This week, we are featuring a book review from Volume 46 of the Carolina Planning Journal, The White Problem in Planning. Joungwon Kwon reflects on Ruha Benjamin’s Race After Technology: Abolitionist Tools for the New Jim Code. Book Review by Joungwon Kwon Ruha Benjamin’s Race After Technology: Abolitionist Tools for the New Jim Code offers past and current technology examples in our everyday life to … Continue reading Book Review from the Journal: Race After Technology, Ruha Benjamin
By Jo Kwon With the introduction of new technologies and the pandemic forcing many people to work from home, the media has increasingly used the term “smart cities.” There will be more smart cities worldwide in the coming years, from Toyota’s Woven City to Copenhagen Connecting. However, some have also been scrapped, like Google’s Sidewalk Toronto project, due to the economic uncertainty caused by COVID-19.[i] … Continue reading Chapel Hill: the Next Smart Town?
By Elijah Gullett In light of Apple’s announcement that they will be placing one of their headquarters in Wake County, many fear skyrocketing housing costs in response. Apple touts that this new 3,000 new jobs to the area, potentially encouraging mass migration to the Raleigh-Durham area. Google has also recently announced their plans to build a hub in Durham and claims that they will eventually … Continue reading North Carolina’s Tech Boom and Housing Affordability
By Will Anderson The following is written under the assumption that by the year 2050, the United States will have completely converted to the usage of level 5 autonomous vehicles (AVs). This means that all vehicles will be fully automated and capable of performing all driving functions under any conditions. Innovations such as camera sensors, Lidar, Radar, ultrasound, and computer vision will enable AVs to … Continue reading The Potential Impacts of Autonomous Vehicles on Future U.S. Land Use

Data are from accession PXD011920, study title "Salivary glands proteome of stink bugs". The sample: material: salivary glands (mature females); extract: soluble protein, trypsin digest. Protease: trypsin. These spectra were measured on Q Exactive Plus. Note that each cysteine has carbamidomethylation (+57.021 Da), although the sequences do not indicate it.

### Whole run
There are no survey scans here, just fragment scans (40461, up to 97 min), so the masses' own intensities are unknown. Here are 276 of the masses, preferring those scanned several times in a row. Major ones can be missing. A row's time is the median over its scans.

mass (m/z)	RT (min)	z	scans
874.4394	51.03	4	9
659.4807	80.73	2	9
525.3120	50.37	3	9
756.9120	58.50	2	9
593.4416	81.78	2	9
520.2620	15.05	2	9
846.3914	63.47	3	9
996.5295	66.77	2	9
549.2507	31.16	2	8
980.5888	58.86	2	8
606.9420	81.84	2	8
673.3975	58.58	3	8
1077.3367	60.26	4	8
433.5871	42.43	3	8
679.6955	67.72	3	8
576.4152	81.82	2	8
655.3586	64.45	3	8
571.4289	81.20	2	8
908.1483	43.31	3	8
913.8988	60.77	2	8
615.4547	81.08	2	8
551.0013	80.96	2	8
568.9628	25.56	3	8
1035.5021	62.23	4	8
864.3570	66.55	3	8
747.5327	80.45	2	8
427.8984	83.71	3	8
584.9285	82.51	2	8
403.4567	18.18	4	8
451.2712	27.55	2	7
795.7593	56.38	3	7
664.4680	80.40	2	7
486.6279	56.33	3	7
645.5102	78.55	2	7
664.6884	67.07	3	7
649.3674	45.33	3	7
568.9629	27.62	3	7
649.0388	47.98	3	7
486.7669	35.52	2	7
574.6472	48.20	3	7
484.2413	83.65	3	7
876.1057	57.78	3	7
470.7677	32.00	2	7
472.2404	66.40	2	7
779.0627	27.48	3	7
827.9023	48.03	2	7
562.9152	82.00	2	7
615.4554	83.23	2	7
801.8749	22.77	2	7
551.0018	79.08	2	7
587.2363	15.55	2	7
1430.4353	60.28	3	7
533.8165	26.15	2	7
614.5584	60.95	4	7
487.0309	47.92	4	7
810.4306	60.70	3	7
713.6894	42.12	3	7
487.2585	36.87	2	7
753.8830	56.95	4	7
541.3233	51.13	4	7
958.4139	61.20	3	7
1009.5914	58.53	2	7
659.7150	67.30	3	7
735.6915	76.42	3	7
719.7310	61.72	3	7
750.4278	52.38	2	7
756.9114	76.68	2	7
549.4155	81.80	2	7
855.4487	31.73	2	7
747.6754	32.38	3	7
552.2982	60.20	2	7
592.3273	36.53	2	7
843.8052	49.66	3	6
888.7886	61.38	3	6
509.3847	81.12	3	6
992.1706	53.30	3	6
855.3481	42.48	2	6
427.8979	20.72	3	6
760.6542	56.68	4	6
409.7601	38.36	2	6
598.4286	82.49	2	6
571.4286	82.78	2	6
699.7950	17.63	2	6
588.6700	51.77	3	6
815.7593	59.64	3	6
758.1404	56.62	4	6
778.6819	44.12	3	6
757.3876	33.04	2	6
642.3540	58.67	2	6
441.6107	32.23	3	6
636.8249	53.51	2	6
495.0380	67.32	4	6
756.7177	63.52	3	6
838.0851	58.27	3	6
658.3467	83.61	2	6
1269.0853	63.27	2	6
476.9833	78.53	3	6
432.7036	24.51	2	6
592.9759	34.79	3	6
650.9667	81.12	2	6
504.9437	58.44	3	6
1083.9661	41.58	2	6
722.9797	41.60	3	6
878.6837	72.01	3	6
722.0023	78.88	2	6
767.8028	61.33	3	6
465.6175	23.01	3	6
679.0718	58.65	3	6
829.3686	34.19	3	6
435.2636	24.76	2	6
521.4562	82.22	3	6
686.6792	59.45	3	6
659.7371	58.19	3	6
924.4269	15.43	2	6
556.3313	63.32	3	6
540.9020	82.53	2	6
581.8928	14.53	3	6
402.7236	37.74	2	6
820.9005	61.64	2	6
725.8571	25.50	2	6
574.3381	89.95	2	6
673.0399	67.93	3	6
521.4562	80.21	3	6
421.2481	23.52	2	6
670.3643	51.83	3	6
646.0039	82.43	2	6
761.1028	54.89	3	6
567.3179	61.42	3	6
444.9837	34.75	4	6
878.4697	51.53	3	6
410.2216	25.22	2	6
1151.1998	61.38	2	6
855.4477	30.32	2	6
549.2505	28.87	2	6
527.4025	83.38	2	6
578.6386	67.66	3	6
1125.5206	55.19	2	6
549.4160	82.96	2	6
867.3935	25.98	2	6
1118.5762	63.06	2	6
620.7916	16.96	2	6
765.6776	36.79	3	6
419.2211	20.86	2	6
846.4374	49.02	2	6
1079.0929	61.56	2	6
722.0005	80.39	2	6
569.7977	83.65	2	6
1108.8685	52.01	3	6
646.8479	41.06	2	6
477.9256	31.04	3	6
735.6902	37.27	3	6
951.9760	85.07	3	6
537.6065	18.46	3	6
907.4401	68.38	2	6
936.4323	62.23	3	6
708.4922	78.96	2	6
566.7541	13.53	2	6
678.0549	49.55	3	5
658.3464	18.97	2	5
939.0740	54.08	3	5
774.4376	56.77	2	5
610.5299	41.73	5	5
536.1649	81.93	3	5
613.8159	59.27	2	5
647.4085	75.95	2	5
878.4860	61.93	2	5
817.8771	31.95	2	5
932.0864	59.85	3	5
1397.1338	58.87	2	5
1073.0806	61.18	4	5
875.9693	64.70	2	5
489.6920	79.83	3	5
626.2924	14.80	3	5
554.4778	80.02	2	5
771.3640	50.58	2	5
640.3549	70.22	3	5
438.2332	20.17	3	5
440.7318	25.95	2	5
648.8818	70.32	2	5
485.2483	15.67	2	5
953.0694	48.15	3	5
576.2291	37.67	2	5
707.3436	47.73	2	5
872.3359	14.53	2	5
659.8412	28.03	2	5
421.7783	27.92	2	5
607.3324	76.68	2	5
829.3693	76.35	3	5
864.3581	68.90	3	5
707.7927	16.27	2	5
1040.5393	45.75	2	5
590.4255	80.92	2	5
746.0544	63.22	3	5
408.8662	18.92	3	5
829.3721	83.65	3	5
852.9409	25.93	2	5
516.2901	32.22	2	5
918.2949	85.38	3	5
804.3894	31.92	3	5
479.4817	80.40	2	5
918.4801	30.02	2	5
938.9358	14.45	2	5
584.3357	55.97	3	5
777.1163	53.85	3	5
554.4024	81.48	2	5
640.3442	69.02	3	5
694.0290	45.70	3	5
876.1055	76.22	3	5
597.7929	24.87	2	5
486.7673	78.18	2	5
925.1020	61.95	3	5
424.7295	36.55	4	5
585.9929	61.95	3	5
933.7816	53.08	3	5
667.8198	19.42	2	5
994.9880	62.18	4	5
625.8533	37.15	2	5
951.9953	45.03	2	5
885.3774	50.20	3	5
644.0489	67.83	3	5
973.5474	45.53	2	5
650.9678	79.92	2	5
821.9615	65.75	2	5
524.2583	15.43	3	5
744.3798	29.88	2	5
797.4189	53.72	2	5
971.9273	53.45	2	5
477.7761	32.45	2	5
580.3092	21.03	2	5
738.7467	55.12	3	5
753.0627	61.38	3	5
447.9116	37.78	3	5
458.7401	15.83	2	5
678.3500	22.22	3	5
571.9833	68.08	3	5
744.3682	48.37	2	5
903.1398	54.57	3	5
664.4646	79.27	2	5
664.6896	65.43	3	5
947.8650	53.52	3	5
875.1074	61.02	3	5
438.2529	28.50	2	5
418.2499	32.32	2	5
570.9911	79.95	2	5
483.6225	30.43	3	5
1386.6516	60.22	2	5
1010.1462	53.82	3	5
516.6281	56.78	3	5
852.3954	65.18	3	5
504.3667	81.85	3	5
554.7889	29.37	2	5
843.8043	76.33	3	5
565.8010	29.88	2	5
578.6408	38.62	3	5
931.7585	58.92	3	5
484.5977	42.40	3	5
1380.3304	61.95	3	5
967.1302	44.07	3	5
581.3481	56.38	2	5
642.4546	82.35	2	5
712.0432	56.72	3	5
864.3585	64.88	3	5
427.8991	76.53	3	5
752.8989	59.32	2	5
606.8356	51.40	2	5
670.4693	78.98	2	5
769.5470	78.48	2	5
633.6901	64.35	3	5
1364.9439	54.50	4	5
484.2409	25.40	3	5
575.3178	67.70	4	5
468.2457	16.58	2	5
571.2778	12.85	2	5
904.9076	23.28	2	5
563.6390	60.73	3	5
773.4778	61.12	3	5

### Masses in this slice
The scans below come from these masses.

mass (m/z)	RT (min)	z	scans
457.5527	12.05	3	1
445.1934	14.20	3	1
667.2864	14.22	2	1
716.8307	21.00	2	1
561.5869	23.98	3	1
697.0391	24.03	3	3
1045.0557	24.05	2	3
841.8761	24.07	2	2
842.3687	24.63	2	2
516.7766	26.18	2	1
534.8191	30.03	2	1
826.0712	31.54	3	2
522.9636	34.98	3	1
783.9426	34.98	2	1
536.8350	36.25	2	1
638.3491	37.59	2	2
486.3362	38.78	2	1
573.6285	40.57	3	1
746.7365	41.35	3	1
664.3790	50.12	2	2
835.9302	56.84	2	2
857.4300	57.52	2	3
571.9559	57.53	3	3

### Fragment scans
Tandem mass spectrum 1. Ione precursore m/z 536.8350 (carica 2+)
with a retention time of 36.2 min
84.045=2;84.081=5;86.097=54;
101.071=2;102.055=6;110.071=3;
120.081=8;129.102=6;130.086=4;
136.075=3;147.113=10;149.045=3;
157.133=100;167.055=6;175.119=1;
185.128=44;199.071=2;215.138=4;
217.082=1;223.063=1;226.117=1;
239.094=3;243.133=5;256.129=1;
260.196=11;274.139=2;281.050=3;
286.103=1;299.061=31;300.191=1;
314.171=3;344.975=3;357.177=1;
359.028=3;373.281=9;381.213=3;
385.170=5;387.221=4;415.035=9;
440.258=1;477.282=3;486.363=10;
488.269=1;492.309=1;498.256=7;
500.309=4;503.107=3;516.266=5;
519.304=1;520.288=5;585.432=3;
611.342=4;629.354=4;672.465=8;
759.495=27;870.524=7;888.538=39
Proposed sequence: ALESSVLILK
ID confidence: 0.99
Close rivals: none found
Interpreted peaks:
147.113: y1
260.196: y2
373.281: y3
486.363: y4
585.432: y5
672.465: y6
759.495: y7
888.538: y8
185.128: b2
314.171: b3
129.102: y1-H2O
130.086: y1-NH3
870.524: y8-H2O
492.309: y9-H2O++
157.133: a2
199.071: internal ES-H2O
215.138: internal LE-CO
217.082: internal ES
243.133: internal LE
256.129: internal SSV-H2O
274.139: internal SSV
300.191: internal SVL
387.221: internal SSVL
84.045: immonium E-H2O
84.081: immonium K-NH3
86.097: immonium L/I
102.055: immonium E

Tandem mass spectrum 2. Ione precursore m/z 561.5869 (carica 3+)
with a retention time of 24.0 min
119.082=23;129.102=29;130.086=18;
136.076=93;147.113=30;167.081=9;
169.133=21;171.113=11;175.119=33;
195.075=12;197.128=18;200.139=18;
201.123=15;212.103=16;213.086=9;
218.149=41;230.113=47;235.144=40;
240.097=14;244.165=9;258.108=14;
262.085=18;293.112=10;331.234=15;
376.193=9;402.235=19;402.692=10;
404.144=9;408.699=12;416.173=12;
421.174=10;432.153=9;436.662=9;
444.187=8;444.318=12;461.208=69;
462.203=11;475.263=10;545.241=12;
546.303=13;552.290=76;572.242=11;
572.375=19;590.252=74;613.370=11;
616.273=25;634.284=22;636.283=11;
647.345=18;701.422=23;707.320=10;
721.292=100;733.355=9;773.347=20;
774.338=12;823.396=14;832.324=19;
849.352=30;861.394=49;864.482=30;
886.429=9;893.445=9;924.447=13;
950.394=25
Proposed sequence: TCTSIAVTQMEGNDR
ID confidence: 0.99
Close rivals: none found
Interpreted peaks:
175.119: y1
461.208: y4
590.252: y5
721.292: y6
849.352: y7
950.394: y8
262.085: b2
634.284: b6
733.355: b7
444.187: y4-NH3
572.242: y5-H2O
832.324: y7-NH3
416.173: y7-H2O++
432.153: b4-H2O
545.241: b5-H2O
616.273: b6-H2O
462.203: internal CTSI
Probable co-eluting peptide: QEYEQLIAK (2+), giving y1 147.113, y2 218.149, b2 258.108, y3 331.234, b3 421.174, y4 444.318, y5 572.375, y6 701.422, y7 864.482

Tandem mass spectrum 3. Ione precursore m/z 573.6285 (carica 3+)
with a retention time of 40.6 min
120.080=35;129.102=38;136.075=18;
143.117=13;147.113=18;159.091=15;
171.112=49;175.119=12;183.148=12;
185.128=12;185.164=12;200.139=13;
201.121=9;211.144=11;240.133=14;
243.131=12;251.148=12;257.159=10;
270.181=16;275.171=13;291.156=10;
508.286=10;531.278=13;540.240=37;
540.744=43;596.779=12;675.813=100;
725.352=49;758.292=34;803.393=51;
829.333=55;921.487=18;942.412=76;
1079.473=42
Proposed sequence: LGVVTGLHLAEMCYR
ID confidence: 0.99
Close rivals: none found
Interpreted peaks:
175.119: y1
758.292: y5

“All that is left of the original impulse toward autonomy and initiative [of American suburbia] is the driving of the private motor car, but . . . clever engineers already threaten to remove the individual control by a system of automation.” – Lewis Mumford, The City in History, 1961 Carolina DCRP students, especially those who have taken courses on transportation, have been part of many … Continue reading A Few Words in Defense of Driving – But Only Against Autonomous Vehicles
It’s no secret that community engagement is a necessary part of planning that includes citizens in the ways that their communities are shaped. What is a secret is the best way to run community engagement processes. Planners have had varying success with engagement plans when balancing how to include as many voices as possible with getting feedback that is valuable to planning projects. Continue reading How to Engage your Community Online
In 2009, cell phones were far from new. The iPhone turned two that year. Smartphones weren’t quite ubiquitous yet, but as a culture, we were thinking consciously about our phones. Continue reading What do Beyoncé and Lizzo have to do with transportation planning?
I used to think virtual reality (VR) was a silly endeavor of the late 20th century. As a kid, I recall shooting at two-dimensional 32-bit flying aliens as the heavy headset kept sliding off my head. Even then, in the 1990s, I viewed VR as a sad excuse for a game experience. Gamers were better off avoiding the hassle of these clunky devices that did … Continue reading Virtual Reality Excites Again
North Carolina’s Research Triangle Park, and its surrounding region, have grown exponentially over the last half century. This change is driven by a variety of knowledge-based industries that transformed the region into one of the most productive and innovative in the country. Information technology (IT), telecommunications, biotechnology, medicine, and innovative entrepreneurship have all contributed to local and regional economic growth, aided by a steady flow … Continue reading North Carolina: The Future of the Clean Energy and Tech Economy